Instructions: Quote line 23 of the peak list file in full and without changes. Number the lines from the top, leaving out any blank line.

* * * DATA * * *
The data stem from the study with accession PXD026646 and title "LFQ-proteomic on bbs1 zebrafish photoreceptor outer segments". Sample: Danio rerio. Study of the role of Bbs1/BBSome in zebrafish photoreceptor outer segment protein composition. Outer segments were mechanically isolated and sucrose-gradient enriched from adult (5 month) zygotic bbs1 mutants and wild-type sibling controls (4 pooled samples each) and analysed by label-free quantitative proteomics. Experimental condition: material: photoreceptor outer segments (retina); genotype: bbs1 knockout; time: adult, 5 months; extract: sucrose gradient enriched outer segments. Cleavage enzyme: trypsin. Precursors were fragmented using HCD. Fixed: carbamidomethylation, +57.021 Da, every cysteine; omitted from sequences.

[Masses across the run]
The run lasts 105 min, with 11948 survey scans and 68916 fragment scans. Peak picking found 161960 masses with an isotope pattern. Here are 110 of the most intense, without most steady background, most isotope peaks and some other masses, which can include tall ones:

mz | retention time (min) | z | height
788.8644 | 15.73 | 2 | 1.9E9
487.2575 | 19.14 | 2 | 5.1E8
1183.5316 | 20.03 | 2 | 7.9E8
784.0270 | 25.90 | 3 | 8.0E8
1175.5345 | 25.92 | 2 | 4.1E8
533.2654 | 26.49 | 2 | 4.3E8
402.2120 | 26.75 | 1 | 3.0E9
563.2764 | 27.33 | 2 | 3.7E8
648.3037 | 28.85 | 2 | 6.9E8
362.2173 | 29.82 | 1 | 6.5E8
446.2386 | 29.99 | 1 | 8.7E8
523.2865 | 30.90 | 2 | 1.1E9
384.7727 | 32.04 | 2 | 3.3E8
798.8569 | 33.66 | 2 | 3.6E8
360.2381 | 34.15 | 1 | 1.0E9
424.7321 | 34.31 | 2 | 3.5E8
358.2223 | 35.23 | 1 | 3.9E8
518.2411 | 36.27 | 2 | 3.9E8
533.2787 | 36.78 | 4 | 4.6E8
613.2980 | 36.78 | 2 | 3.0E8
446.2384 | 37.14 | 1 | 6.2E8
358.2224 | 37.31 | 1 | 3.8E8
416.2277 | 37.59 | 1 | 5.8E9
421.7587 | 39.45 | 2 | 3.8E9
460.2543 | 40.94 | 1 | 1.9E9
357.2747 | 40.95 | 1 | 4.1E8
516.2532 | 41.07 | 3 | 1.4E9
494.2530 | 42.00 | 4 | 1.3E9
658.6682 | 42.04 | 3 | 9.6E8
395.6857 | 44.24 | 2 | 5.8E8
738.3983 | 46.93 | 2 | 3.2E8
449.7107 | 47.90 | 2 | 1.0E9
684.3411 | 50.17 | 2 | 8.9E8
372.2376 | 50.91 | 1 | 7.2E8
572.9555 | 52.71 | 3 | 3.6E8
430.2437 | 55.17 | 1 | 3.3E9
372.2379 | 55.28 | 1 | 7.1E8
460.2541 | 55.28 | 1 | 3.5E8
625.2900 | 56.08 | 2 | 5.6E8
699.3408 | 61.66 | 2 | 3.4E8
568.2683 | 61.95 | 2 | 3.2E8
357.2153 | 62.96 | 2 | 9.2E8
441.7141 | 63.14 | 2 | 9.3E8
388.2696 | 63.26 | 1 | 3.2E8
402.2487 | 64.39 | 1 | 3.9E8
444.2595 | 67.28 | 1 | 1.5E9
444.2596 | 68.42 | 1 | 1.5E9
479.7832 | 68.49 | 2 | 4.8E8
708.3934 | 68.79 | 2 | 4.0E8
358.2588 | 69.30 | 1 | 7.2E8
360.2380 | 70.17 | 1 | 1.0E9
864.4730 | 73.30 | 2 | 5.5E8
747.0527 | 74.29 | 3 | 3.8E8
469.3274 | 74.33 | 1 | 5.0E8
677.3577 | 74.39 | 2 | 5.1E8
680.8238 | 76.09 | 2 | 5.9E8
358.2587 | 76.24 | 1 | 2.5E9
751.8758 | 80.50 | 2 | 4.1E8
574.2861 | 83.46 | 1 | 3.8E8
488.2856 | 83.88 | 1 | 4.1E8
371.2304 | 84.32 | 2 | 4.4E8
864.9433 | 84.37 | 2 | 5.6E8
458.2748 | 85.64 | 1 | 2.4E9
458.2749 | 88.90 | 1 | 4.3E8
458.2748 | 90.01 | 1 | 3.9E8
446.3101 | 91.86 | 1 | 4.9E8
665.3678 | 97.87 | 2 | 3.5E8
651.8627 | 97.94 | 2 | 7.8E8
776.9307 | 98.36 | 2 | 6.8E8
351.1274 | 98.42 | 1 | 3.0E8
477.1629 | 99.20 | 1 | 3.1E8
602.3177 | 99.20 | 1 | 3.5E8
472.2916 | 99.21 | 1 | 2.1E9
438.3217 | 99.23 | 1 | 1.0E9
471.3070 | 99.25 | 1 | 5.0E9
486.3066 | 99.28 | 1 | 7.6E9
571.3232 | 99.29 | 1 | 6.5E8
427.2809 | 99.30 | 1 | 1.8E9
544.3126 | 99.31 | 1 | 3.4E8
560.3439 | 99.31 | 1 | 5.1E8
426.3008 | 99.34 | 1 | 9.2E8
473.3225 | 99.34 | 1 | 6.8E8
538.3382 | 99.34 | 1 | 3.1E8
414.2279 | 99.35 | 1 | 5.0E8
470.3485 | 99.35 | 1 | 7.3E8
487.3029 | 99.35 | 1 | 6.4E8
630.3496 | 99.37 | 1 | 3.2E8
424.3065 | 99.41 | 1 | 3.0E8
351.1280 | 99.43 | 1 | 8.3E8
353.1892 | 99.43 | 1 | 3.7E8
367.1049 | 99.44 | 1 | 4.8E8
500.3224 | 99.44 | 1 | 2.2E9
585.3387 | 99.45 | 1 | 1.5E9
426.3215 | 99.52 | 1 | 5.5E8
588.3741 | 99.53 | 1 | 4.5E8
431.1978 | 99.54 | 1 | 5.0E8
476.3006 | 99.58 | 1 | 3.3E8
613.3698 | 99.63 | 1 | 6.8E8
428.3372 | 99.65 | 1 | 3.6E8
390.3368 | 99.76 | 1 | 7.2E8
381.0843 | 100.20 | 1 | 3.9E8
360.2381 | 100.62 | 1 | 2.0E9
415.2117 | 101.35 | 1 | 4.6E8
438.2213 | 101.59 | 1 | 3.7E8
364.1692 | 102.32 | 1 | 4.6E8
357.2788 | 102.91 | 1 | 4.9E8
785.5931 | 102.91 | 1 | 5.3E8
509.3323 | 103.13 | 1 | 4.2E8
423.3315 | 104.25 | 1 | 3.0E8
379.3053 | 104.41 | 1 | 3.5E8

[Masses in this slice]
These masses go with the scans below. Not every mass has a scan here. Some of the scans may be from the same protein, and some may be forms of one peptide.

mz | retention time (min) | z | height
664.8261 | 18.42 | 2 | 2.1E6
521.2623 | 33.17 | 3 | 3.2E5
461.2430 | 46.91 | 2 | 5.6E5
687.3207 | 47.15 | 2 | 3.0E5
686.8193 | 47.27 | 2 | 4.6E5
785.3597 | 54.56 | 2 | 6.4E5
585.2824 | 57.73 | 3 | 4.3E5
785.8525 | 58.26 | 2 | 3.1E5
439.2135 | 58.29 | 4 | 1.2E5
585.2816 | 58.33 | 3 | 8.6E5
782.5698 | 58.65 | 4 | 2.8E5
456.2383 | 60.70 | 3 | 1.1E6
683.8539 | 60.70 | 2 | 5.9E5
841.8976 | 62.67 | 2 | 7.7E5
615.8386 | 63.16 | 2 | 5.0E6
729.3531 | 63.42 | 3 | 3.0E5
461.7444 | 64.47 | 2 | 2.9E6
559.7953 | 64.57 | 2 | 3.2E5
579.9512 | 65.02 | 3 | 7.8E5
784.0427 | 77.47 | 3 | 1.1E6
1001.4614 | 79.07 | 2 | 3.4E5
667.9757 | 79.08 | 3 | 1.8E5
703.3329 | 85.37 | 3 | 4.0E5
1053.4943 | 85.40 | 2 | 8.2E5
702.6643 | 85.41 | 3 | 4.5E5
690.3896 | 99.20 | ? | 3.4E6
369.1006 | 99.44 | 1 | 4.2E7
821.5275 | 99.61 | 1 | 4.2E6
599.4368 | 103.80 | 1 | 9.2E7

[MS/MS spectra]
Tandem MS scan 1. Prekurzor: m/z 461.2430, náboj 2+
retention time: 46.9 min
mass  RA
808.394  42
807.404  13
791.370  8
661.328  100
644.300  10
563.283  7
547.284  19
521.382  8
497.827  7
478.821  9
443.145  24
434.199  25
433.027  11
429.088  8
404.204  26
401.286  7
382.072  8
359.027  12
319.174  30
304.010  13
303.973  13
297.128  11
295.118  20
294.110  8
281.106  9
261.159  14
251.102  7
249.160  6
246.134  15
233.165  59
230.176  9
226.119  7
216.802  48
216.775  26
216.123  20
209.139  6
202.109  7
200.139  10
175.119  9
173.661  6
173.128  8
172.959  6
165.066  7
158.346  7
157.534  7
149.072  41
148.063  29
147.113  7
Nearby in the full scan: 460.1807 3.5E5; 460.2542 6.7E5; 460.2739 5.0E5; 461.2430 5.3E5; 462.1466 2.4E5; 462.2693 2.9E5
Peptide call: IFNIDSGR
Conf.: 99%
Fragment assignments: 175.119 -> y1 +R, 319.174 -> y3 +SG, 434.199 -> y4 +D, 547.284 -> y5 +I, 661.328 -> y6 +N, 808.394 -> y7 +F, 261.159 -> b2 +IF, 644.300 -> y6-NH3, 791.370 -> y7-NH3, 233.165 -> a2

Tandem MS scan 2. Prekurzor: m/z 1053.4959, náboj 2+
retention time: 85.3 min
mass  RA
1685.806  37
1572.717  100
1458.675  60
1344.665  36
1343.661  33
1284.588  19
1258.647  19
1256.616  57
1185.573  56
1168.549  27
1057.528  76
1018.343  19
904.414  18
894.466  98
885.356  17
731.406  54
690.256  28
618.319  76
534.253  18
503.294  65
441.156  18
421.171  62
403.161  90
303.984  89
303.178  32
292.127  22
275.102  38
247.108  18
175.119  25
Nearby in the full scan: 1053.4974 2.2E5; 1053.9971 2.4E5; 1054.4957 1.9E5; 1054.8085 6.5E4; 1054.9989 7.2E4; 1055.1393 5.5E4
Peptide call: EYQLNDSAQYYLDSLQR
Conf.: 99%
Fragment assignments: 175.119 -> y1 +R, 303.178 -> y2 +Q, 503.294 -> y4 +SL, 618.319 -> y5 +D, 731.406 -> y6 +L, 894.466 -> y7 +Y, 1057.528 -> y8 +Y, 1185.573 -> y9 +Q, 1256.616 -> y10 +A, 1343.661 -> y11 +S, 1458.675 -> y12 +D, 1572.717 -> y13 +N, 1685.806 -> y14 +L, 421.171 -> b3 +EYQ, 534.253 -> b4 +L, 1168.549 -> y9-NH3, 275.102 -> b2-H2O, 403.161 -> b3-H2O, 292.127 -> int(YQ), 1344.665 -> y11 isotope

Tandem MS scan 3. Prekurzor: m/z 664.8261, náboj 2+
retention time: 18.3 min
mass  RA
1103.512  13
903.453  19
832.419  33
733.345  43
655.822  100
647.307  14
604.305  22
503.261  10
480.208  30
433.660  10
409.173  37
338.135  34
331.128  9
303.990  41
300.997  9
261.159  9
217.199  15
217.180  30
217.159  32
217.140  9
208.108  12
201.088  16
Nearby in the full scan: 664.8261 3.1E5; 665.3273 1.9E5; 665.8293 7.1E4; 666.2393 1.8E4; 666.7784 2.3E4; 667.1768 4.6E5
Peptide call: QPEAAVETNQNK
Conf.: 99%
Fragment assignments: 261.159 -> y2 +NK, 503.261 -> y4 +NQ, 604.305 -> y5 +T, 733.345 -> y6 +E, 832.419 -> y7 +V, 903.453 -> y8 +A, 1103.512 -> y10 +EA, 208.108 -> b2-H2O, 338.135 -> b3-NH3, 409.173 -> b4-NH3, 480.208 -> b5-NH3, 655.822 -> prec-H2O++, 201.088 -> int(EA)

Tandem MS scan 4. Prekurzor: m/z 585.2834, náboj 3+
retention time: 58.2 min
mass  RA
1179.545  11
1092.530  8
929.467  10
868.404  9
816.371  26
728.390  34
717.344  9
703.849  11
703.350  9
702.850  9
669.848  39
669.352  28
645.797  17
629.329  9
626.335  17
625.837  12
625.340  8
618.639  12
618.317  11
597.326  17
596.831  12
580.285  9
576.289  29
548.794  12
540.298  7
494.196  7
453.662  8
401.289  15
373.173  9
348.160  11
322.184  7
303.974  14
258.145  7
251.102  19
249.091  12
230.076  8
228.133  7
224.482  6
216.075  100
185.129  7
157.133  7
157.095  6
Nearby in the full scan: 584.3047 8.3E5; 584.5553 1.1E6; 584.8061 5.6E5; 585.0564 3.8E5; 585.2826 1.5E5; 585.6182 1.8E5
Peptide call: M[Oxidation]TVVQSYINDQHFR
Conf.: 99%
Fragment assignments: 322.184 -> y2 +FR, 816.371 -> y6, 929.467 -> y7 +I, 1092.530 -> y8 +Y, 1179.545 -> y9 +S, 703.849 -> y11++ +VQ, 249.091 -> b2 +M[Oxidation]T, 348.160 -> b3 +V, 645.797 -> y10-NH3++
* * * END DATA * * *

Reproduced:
533.2787 | 36.78 | 4 | 4.6E8